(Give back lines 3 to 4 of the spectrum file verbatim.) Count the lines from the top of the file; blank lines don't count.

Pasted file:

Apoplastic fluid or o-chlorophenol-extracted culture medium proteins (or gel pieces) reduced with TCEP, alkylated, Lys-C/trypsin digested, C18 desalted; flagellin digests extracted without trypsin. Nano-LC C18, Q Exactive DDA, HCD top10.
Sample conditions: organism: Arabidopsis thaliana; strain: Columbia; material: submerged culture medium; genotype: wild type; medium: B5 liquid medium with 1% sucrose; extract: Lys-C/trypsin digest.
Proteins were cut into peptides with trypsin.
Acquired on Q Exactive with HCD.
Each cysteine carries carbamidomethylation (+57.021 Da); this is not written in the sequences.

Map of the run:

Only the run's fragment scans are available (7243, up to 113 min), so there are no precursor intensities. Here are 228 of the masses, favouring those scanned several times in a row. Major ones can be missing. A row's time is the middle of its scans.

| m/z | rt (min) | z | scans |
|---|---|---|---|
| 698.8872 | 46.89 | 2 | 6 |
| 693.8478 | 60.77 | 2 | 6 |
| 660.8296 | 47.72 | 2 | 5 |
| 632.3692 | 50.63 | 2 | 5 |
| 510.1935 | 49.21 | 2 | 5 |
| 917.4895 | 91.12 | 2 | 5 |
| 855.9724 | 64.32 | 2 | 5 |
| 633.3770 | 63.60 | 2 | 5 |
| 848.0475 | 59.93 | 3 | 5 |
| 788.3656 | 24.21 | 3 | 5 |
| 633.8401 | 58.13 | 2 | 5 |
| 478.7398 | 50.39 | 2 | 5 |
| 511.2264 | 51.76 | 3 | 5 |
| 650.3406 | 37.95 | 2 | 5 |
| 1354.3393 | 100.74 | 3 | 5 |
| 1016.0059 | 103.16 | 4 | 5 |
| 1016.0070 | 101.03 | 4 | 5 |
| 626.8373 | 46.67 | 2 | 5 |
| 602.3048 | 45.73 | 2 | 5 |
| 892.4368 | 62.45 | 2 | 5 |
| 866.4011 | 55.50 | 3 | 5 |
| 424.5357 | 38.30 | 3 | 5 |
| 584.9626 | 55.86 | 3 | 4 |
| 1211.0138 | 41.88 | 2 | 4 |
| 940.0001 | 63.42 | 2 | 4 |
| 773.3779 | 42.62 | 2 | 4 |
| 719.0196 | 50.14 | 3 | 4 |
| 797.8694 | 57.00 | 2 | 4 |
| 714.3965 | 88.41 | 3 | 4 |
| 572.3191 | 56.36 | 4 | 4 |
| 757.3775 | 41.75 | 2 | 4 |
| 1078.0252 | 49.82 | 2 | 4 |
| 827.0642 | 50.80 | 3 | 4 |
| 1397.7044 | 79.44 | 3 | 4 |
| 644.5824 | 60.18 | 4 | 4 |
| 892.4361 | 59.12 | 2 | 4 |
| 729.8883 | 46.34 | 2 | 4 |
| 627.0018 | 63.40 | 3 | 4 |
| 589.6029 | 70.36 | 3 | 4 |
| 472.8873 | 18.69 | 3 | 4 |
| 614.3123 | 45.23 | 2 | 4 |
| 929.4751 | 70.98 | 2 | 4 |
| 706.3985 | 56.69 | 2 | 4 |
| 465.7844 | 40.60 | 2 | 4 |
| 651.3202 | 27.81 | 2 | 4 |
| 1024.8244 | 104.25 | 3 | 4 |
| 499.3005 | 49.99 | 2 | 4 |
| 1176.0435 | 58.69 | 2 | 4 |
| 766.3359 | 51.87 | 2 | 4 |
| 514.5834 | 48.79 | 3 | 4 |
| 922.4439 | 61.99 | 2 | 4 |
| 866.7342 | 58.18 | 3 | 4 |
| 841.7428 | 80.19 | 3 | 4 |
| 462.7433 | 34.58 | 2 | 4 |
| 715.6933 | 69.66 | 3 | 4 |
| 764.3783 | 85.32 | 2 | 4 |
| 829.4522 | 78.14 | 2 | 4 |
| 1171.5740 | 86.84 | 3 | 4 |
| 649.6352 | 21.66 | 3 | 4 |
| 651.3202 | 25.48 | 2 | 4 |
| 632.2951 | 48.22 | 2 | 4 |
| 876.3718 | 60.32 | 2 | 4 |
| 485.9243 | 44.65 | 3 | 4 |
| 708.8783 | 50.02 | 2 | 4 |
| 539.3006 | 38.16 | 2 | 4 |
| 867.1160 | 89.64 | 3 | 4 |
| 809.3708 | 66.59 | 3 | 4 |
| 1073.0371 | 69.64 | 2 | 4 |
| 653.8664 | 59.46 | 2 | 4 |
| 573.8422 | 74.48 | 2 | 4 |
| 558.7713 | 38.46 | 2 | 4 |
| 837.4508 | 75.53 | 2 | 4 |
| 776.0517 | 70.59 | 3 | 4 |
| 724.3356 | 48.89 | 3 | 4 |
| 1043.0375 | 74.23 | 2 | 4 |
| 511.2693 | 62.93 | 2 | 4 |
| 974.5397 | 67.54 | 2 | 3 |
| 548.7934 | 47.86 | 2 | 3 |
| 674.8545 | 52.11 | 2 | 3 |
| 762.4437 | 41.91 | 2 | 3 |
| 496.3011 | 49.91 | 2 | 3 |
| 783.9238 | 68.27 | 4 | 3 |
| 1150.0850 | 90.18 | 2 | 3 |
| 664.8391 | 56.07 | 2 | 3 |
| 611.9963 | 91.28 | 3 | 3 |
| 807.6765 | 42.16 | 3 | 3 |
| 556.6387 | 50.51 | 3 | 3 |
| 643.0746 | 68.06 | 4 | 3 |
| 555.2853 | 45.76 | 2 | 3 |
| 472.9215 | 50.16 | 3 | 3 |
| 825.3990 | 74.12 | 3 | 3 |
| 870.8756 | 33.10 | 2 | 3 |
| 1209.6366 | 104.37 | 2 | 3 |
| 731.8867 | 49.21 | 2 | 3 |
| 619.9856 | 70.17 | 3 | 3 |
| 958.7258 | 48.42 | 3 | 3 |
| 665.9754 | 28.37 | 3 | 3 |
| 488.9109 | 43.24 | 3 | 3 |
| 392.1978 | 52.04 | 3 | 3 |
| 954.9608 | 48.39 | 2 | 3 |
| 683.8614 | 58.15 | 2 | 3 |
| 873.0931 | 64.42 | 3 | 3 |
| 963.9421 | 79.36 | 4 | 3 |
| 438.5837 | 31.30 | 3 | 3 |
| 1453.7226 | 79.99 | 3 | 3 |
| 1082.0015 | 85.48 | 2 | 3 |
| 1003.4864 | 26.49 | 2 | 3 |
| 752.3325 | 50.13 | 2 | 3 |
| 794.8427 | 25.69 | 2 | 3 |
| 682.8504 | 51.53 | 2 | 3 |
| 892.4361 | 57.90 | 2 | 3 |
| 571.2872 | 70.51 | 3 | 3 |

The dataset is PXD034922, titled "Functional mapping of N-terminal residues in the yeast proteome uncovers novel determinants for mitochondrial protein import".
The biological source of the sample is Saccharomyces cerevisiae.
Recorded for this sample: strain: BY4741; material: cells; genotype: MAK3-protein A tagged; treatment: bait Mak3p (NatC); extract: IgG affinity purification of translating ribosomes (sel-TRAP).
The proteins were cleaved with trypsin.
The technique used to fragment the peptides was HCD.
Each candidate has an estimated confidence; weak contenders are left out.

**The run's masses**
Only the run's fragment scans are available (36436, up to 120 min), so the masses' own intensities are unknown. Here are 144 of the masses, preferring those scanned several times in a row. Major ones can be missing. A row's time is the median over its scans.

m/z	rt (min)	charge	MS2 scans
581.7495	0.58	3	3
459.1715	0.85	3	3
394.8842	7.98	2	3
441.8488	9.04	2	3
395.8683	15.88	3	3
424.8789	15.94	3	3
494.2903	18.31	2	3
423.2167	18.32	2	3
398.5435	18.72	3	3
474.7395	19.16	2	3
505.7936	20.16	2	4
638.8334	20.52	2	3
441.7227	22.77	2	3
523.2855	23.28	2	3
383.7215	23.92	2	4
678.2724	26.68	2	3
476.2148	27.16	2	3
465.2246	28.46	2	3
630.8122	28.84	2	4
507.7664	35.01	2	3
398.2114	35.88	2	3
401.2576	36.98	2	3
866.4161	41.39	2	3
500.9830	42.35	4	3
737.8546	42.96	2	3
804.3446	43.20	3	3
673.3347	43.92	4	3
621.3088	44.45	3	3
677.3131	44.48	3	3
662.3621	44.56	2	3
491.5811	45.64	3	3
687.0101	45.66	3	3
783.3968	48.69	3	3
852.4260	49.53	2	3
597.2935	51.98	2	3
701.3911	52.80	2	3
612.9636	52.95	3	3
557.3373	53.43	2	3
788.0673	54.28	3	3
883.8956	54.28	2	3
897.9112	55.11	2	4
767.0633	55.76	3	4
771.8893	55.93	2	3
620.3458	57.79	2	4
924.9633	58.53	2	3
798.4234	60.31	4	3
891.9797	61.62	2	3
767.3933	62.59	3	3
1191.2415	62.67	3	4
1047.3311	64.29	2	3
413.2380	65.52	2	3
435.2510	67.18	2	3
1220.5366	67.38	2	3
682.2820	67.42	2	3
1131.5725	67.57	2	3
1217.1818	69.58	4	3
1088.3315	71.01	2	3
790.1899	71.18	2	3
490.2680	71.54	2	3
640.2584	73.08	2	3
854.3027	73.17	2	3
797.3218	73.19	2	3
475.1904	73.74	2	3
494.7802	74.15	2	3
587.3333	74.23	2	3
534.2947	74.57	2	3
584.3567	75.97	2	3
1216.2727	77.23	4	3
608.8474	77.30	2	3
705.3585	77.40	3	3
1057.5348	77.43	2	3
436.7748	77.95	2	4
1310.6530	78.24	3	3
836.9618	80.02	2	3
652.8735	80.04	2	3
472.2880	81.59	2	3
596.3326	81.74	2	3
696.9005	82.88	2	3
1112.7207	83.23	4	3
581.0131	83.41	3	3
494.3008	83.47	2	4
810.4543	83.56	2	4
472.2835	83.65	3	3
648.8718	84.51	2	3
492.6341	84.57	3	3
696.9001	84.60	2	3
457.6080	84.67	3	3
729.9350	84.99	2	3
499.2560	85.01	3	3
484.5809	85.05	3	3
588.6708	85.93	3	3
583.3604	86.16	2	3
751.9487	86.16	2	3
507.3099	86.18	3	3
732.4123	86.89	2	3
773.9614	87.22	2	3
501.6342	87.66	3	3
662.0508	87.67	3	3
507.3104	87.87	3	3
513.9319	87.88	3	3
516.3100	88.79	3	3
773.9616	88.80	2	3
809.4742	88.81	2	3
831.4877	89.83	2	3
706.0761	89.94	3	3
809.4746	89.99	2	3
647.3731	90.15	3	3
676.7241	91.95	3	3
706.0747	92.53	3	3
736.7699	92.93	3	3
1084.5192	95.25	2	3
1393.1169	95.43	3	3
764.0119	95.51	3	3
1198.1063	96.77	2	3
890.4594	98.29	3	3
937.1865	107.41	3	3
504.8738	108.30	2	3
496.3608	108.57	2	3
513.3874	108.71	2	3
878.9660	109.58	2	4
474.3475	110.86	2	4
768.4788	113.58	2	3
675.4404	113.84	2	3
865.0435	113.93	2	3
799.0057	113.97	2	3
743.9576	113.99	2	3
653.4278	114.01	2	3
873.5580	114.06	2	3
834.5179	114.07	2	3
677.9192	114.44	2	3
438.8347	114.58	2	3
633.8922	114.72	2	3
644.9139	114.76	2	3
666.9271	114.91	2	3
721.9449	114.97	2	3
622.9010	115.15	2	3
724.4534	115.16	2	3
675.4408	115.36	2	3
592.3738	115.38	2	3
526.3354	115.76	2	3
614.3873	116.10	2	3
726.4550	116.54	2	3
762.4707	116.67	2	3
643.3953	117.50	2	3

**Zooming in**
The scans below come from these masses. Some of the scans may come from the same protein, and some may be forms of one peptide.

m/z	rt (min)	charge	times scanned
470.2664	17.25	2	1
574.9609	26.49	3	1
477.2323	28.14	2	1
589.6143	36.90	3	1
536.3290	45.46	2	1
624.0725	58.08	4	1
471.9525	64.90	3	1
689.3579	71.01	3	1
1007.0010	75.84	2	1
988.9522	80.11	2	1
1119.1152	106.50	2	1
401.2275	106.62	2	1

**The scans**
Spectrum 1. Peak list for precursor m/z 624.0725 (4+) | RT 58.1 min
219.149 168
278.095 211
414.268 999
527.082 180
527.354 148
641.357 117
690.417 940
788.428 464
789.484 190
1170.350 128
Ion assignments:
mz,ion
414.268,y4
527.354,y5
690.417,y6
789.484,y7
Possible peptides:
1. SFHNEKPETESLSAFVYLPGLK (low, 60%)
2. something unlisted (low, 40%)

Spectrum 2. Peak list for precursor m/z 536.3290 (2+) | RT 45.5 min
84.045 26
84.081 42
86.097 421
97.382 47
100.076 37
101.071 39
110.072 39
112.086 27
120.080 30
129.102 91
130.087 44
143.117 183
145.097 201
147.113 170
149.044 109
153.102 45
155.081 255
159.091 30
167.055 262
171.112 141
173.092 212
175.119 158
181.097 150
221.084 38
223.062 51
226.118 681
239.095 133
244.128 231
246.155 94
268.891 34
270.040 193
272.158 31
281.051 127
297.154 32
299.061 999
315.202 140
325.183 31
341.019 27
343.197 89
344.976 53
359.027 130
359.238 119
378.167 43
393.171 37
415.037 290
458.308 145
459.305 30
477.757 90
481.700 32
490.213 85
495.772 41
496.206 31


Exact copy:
Proteins were cut into peptides with trypsin.
Acquired on Q Exactive with HCD.